What will I tell my Boss? - Spartadia Recruit

 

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For a long time, baby cribs used in hospitals were difficult and expensive to produce.

As with many manufactured products, over time they became easier to make and consequently less

expensive. Budget conscious corporate buyers saw an advantage to the lower prices, and “I bought the cheapest”, became a mark of pride.

Because of this, the industry leader had to find a way to differentiate themselves to achieve greater revenues.

They talked to nurses who used the cribs every day, to find a new innovative edge. They found it by creating a crib that could keep track of the newborns’ weight. These cribs were more expensive to produce, and consequently cost more to buy. They made the cheaper cribs look inadequate and the new mark of pride became, “This crib saves lives.”

This crib was ten times more expensive than the competition, but became a bestseller anyway.

It is human nature to seek the cheapest price.

Spending less and saving more is part of our instinct for self-preservation. Whatever you don’t spend, you get to keep for later. Likewise, saving money for your employer, helps you keep your job.

So what happens when you have to buy something that is more expensive than the cheapest option? What will you tell your boss?

Whether the “boss” is an actual manager, spouse, or even yourself, it is still a question that must be asked, and ultimately answered.

Today, with online product search capability, comparing prices is effortless. It is very tempting to choose the cheapest. After all, “I chose the cheapest” is an easy story to tell.

Another simple option is choosing the most popular. Because it is what everyone else is doing, it is a safe decision to make. This is where the expression “you can’t go wrong with buying IBM” came from. Trends are born from this “purchasing by popularity” mentality.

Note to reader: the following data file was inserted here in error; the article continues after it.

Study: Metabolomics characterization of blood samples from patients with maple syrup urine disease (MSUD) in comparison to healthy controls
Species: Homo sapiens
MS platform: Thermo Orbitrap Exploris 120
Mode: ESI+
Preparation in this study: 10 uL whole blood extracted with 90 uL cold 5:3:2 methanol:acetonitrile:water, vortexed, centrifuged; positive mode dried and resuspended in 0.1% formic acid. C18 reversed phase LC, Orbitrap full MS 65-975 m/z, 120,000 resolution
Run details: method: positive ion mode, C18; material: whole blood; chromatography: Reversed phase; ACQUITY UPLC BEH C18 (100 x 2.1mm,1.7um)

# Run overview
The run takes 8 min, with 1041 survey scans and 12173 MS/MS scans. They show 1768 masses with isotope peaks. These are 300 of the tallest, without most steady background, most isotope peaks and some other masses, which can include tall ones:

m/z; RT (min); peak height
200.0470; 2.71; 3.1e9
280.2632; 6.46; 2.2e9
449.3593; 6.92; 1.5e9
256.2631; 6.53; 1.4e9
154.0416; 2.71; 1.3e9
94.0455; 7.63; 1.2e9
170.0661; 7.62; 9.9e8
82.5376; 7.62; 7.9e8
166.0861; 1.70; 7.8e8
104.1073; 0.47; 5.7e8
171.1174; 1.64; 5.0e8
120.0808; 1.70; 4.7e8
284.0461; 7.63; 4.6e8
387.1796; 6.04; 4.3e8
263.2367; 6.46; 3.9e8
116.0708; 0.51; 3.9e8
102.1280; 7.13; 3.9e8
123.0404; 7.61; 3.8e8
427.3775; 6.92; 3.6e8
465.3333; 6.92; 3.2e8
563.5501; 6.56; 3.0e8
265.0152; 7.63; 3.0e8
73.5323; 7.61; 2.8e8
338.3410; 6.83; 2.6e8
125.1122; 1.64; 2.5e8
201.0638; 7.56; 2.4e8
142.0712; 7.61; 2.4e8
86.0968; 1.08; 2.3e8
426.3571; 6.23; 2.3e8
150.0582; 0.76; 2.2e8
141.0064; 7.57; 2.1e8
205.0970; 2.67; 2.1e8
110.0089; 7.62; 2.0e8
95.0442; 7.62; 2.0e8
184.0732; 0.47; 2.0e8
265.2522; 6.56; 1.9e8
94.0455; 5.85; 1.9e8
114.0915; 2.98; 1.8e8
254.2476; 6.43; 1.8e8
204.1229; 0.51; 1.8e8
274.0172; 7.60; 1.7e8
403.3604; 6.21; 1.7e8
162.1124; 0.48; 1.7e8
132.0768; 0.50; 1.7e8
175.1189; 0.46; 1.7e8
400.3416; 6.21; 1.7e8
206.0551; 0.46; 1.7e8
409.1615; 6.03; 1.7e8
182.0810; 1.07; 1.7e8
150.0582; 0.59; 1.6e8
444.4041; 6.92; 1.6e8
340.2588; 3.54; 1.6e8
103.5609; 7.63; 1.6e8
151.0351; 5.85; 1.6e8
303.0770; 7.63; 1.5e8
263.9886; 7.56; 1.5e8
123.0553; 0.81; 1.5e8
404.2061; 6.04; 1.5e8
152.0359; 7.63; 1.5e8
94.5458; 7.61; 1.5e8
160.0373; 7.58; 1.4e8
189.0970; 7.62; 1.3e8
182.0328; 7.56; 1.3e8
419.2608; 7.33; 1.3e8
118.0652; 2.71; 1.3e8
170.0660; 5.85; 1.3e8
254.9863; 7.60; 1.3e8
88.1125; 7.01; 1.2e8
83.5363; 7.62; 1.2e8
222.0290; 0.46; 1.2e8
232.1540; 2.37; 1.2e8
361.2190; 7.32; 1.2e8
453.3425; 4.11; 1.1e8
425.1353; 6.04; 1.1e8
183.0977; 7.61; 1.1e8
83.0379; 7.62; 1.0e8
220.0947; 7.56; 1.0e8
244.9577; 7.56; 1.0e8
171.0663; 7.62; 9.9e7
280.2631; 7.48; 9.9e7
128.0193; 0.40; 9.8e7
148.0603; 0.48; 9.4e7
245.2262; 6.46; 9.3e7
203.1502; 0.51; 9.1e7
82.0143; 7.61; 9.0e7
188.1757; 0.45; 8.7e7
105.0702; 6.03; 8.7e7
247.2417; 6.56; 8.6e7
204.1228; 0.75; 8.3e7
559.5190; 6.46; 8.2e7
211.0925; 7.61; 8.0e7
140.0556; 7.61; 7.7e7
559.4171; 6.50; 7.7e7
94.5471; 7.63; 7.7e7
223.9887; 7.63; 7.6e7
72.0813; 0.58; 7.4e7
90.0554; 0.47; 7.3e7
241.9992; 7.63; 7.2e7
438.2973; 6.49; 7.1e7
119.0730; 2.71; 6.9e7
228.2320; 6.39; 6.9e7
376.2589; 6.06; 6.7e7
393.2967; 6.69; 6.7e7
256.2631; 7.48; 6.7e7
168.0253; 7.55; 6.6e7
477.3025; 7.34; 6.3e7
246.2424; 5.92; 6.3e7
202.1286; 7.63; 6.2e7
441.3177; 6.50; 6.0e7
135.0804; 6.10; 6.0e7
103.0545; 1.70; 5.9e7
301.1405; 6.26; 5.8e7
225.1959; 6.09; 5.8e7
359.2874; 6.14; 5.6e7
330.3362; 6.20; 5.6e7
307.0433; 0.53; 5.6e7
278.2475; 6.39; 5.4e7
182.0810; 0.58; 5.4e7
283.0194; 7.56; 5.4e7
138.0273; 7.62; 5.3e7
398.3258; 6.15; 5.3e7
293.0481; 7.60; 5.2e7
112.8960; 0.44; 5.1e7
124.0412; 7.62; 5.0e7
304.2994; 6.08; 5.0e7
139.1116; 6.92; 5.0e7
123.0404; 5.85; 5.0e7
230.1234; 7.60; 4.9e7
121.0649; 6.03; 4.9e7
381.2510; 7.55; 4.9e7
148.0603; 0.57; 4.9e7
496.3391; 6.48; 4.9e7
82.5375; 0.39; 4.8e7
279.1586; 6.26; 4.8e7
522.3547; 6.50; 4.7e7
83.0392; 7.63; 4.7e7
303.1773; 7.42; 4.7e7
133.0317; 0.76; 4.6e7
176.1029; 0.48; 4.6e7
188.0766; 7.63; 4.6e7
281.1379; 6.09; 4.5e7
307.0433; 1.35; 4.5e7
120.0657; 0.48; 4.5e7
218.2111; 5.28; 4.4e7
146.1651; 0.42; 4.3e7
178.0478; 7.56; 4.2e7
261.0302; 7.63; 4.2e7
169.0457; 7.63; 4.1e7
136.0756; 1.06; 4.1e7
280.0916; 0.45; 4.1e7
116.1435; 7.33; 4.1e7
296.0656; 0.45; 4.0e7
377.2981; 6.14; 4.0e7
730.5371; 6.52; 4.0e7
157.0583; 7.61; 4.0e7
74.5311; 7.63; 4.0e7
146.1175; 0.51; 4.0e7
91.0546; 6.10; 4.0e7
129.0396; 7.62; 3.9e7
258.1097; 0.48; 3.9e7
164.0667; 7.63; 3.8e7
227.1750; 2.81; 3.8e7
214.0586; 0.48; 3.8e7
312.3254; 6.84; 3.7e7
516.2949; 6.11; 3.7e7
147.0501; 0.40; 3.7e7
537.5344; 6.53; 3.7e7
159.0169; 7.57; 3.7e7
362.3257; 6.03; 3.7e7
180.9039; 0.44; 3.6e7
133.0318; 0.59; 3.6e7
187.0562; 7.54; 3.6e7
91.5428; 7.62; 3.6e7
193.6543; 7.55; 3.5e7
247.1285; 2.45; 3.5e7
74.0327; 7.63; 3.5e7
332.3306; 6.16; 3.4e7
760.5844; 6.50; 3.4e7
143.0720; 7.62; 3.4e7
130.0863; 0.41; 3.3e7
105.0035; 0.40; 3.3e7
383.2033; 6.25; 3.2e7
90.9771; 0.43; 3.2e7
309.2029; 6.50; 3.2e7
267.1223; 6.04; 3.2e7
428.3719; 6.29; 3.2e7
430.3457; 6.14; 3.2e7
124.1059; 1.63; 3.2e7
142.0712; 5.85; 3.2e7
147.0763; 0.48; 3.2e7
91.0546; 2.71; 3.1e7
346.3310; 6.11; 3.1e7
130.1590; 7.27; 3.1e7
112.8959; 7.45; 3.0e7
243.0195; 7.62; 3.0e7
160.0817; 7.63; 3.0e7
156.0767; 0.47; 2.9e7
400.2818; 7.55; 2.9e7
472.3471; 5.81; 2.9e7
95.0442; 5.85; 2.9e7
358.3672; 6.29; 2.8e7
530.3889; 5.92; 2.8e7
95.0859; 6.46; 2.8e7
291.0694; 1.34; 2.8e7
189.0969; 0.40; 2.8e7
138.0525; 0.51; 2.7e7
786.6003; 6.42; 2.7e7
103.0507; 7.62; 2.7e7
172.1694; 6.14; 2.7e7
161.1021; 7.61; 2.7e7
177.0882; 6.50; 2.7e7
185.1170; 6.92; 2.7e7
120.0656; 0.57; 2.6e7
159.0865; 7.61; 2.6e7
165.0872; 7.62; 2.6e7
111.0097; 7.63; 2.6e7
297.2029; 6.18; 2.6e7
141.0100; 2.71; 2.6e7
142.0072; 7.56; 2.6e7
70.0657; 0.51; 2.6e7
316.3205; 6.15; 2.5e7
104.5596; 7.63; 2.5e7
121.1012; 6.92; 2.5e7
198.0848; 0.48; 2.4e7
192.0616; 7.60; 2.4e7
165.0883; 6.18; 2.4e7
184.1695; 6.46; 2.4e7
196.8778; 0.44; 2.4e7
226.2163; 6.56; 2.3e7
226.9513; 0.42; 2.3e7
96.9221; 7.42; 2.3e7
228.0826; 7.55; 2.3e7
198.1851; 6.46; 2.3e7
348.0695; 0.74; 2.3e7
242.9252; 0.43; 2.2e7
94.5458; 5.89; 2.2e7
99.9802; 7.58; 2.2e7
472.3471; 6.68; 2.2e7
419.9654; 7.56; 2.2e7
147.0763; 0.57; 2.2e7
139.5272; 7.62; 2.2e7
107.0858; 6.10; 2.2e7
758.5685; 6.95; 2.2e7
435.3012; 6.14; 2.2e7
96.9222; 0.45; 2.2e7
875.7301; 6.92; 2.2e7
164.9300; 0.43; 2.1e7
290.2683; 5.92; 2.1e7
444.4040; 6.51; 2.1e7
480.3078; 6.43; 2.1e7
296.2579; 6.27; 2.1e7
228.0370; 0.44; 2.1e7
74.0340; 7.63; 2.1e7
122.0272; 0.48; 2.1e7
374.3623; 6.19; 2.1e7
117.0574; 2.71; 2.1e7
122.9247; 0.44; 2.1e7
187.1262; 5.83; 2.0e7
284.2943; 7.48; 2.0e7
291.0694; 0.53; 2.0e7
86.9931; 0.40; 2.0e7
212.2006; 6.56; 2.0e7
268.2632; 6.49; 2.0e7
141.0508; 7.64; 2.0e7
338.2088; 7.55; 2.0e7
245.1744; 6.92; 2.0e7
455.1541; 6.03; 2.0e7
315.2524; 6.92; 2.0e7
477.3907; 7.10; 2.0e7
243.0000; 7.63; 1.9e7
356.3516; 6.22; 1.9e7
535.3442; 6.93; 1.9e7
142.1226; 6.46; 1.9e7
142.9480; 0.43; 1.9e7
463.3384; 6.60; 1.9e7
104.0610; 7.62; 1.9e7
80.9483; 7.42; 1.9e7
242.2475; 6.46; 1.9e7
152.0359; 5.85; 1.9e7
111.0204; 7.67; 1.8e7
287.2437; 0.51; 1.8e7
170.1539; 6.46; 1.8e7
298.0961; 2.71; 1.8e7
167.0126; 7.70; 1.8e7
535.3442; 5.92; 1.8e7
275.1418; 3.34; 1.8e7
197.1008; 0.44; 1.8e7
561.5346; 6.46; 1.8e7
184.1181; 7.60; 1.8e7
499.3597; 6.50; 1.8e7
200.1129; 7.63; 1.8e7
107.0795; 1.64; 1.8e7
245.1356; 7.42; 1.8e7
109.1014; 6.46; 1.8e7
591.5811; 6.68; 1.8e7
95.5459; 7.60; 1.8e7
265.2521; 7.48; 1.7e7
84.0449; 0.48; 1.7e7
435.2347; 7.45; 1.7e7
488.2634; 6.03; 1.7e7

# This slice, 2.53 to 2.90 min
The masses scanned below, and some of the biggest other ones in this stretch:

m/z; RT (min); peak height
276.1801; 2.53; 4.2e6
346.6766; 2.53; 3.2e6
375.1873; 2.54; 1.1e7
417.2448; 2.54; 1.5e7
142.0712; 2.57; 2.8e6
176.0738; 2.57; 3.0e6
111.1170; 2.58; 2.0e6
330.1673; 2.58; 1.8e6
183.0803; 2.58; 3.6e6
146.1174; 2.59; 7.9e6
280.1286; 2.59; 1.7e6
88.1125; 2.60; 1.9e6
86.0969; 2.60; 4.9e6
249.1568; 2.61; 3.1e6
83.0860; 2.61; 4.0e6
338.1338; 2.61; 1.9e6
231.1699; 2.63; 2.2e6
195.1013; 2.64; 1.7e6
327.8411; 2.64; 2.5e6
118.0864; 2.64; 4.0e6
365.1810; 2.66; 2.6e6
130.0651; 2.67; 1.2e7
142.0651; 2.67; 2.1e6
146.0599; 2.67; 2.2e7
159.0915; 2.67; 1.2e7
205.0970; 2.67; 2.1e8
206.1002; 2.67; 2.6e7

Should vendors fight against the concepts of “safe” and “cheap?”

How does a premium supplier of quality goods fight this? How does a vendor define success on this path?

Fight “safe” and “cheap” by creating new real categories. Categories that create leadership. Focus sales efforts on making true advances in the marketplace.

The safe route for any professional food purchaser, such as a restaurant chef, is to buy from the number one or number two largest seller. This is “safe” and no one will question them.

Large companies make the “safe” purchasing decision easy by broadening the definition of certain food categories. Their sales pitch includes such phrases as, “We are the biggest supplier in the food business, so you should buy all your food from us.”

They expand their definitions further by identifying all meats as “protein,” all fruits as “carbs” and all olive oils as “fats.” These broad definitions make customers feel they are doing the right thing by buying “safe” and “cheap.”

The quality answer is food cannot fit into one category.

Meat, fish, produce, and gourmet foods are all separate food categories. Even such staples as salt, is not a single category. Table salt, crystal salt, and kosher salt are all legitimate categories, that did not even exist that long ago.

This important distinction is the road to quality traveled with each customer and prospect, one-by-one.

What helps to progress along this road? Getting to know each customer and prospect by learning specific new information about them. This learning is achieved by:

  • Understanding the problems you can solve for them.
  • Finding out what they like and dislike about their current suppliers.
  • Gaining a deeper understanding of their supply challenges, such as high minimums, or poor delivery schedules.
  • Investigating the brand, price and supplier you seek to replace.
  • Discovering the customer’s true insights. What motivates them?
  • Meeting one-on-one with key players in the customer’s organization and understanding their role.
  • Reviewing the customer’s current products and how they are used.
  • Asking for the customer’s requirements. Listening to their recipe for development.

This information is used to carve out the categories where you excel and can act as the leader. In turn, customers learn to appreciate the importance of these separate categories, and actually seek you out specifically to buy.

Customers and prospects need to realize that not buying from the best actually costs them business.

It should not be an option. The fact is, quality brings in the best customers.

One primary goal is to make it easy for customers to brag that they buy from us.

Customers should feel pride in stating, “I bought the best from the best supplier because it is gourmet, and smart buyers like me do not buy gourmet ingredients from the same company we buy everything else. That is what we stand for.”

That’s something that any buyer can confidently explain to their boss.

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